Aderyn retreated a step. Her mind flooded with questions and jammed together before any could reach her tongue. Sin never told her exactly what he did or how he knew this man after the vial in her pocket. She shivered again wishing she had bothered to ask more questions.

"Eryn," his voice warned. "It's still me. You never have to be afraid of me. I keep you safe, remember?" He held out his hand for her to take.

She stared back at the blank mask patiently waiting for her. A man was dead in the park behind her, a stolen secret was in her pocket and her father waited at home for her to return with a decent meal. She thought of Eighty-Nine with its rain and trees and the taste of fruit.

Aderyn took his hand.

Wednesday, June 4, 2014


I keep to the murky shadows, out of the reach of the sunlight. My toes find cold mud beneath them, over and over and over again. The cadence is constant and will never relent until I can find my way to freedom.

Sound has no meaning here. Its value is irrelevant to me regardless since I can no longer speak. Time exists only to remind me the world continues on day after day without my permission. The sun and moon change guard over me and keep me company. They remain impassive and only concerned with their duties. A lost girl means nothing in their great expanse.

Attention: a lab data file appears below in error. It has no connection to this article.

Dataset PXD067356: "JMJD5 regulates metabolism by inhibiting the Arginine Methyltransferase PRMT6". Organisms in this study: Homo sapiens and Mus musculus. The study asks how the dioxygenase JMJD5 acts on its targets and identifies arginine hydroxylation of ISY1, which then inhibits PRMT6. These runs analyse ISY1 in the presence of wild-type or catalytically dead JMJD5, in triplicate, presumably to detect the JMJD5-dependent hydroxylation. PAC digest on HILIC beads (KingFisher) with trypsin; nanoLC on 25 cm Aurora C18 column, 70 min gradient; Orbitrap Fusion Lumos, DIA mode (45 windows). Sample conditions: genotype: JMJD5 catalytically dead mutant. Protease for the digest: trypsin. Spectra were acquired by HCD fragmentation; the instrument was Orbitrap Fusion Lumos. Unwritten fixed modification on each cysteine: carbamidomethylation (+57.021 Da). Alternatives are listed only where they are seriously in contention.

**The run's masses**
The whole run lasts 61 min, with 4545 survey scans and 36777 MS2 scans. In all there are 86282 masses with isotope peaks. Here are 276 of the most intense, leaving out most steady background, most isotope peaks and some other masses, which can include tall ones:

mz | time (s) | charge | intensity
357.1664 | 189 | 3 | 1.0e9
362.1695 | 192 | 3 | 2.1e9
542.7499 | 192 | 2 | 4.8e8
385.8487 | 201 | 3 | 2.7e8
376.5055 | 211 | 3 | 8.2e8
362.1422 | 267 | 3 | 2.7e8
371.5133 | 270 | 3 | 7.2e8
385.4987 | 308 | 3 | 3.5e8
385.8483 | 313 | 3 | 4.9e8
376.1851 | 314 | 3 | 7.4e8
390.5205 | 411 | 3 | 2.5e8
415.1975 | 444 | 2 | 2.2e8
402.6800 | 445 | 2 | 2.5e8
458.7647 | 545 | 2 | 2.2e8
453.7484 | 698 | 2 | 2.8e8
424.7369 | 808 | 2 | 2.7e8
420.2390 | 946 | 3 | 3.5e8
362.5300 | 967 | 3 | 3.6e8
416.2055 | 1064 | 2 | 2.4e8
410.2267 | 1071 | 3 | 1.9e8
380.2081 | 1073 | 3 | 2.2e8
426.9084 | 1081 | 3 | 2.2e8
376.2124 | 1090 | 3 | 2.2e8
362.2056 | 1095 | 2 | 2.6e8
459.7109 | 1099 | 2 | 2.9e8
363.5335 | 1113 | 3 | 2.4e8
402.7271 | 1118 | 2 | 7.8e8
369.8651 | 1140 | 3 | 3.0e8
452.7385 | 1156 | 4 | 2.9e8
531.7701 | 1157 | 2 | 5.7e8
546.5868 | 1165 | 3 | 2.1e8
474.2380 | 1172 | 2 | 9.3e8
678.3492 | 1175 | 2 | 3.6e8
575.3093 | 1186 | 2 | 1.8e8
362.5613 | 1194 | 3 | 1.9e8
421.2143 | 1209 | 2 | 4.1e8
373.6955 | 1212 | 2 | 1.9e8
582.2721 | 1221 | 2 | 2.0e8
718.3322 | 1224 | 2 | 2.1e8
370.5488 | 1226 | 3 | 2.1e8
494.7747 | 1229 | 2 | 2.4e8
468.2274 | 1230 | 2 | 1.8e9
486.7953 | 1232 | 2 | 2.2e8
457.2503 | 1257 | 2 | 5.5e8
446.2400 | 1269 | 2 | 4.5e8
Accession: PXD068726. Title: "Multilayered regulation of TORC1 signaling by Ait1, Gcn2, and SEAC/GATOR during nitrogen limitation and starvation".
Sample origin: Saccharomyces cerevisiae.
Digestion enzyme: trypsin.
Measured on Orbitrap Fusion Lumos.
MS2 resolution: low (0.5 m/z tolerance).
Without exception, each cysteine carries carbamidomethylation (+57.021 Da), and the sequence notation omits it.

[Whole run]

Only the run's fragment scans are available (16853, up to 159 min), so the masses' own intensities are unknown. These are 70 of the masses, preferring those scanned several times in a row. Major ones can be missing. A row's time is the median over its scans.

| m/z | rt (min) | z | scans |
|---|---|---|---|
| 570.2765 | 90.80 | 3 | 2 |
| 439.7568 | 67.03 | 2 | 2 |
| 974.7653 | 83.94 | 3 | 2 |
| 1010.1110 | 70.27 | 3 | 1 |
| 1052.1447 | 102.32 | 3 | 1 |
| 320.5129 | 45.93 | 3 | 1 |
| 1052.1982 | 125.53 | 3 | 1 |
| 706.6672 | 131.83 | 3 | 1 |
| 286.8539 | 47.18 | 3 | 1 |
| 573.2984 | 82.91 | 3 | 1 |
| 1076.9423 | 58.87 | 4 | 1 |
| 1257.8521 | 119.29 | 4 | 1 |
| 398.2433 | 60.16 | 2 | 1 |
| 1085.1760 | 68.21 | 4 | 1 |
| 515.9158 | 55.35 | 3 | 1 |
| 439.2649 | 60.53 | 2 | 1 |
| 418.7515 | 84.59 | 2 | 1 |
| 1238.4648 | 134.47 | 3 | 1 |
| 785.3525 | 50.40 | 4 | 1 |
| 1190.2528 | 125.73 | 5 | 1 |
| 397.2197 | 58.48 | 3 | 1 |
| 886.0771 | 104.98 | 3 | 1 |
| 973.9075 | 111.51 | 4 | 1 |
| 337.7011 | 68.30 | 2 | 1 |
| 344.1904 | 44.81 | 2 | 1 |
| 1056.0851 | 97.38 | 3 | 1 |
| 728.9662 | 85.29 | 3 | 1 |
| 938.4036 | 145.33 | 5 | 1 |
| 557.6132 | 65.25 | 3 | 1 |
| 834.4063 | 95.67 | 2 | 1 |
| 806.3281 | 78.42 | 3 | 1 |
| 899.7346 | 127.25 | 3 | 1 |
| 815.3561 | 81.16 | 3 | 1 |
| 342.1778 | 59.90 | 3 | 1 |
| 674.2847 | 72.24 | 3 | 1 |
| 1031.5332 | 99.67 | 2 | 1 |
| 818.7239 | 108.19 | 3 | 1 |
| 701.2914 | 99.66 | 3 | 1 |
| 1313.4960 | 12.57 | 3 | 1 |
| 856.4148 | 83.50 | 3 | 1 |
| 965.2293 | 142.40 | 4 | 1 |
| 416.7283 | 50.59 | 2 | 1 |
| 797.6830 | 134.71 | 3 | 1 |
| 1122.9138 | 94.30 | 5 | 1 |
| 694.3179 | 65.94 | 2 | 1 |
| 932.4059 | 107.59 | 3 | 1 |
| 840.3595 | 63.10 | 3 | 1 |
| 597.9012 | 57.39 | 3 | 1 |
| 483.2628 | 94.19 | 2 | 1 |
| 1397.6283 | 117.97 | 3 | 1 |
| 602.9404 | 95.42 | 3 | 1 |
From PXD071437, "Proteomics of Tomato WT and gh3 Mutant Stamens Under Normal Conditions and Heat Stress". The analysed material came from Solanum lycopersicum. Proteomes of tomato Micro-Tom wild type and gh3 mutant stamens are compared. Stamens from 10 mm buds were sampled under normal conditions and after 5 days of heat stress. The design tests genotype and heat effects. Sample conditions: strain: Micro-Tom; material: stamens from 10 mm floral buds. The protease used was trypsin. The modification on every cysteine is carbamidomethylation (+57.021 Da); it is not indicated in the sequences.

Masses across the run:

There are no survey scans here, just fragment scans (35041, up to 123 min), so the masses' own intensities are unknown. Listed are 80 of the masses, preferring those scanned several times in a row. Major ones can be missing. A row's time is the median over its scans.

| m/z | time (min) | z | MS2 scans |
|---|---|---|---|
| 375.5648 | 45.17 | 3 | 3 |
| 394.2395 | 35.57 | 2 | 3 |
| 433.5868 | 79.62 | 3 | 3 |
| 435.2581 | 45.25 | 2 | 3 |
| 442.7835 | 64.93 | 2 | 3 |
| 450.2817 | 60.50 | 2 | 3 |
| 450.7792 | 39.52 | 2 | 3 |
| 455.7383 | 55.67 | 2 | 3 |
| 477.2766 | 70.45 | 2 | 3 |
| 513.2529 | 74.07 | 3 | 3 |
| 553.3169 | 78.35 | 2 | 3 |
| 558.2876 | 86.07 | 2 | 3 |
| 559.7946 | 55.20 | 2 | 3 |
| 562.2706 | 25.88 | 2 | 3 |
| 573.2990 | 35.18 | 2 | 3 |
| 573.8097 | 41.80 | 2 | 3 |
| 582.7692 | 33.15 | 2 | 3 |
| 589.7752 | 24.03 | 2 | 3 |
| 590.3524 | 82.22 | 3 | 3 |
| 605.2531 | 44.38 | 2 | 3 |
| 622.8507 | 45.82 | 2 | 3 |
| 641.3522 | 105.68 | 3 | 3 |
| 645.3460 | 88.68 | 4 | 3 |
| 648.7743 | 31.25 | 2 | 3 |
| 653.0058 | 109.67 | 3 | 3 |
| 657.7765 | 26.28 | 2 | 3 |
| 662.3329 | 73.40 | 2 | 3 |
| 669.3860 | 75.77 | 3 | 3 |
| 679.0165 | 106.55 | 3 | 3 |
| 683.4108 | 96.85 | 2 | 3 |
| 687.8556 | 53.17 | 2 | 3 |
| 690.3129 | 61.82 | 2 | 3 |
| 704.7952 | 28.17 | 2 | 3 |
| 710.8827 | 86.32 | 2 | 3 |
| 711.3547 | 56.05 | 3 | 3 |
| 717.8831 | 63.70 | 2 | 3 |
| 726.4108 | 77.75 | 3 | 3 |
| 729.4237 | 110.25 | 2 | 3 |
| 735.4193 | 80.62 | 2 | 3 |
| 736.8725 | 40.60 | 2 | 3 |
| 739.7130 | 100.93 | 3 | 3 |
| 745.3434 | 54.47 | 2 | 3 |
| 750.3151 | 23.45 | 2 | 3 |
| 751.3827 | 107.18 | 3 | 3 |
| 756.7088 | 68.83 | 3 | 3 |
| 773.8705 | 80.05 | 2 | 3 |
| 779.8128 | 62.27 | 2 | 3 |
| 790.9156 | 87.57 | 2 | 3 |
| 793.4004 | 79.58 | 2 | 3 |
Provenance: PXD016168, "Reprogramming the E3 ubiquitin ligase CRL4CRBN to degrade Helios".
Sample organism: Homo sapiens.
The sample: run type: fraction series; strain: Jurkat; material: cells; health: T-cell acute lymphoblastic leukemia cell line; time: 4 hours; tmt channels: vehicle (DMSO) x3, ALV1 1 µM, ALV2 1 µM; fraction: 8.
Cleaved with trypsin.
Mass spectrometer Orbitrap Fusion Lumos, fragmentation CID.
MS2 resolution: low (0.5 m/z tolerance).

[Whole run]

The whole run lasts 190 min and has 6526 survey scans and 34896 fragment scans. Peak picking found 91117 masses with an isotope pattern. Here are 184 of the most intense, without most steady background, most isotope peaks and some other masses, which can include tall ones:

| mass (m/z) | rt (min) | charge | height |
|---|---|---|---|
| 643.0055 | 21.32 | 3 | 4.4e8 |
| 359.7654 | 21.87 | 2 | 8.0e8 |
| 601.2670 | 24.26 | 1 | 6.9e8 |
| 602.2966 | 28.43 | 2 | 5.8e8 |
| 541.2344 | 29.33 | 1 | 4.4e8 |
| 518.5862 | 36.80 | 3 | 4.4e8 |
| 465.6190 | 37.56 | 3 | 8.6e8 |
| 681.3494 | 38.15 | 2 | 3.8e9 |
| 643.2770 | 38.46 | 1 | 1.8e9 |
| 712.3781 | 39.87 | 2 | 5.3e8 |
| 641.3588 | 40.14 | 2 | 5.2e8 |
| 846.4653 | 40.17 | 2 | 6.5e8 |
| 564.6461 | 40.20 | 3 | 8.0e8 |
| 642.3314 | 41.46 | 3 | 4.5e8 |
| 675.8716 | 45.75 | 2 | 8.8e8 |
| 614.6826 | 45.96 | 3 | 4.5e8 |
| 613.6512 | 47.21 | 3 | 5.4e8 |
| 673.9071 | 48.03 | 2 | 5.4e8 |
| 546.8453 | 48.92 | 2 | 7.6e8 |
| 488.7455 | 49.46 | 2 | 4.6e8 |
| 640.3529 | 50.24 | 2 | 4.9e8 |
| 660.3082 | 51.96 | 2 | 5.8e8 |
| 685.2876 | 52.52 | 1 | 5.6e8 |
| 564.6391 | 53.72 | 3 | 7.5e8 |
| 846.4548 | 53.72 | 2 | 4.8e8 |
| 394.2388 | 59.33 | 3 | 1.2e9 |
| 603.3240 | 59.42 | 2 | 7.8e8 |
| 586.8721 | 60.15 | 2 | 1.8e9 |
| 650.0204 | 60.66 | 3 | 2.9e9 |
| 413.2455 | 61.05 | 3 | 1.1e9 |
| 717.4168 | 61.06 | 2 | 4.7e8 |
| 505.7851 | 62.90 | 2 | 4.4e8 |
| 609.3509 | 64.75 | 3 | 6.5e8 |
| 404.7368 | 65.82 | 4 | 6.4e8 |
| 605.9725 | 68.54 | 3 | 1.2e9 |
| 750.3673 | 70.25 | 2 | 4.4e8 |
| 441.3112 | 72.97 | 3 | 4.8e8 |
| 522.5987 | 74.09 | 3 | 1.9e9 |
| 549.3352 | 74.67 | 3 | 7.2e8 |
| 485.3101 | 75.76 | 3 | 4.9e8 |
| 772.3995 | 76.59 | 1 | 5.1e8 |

Some might call me a victim.

I prefer the term prisoner. Held here against my will, serving a sentence for the crimes of being young, truant and smart-mouthed. Unforgivable sins according to my warden.

Or perhaps I was only a girl and that was enough.

I see him now and again. I watch him pass by on the other side of watery bars. Looking at me, but never seeing my wasting form. I think he finds comfort knowing I am still hidden from the world and his secret to keep to himself.

We all have secrets to keep hidden, some are just darker than others.

I will remain his captive until time decides to set me free.

Then there will be no place to hide because I can't wait to share my secrets.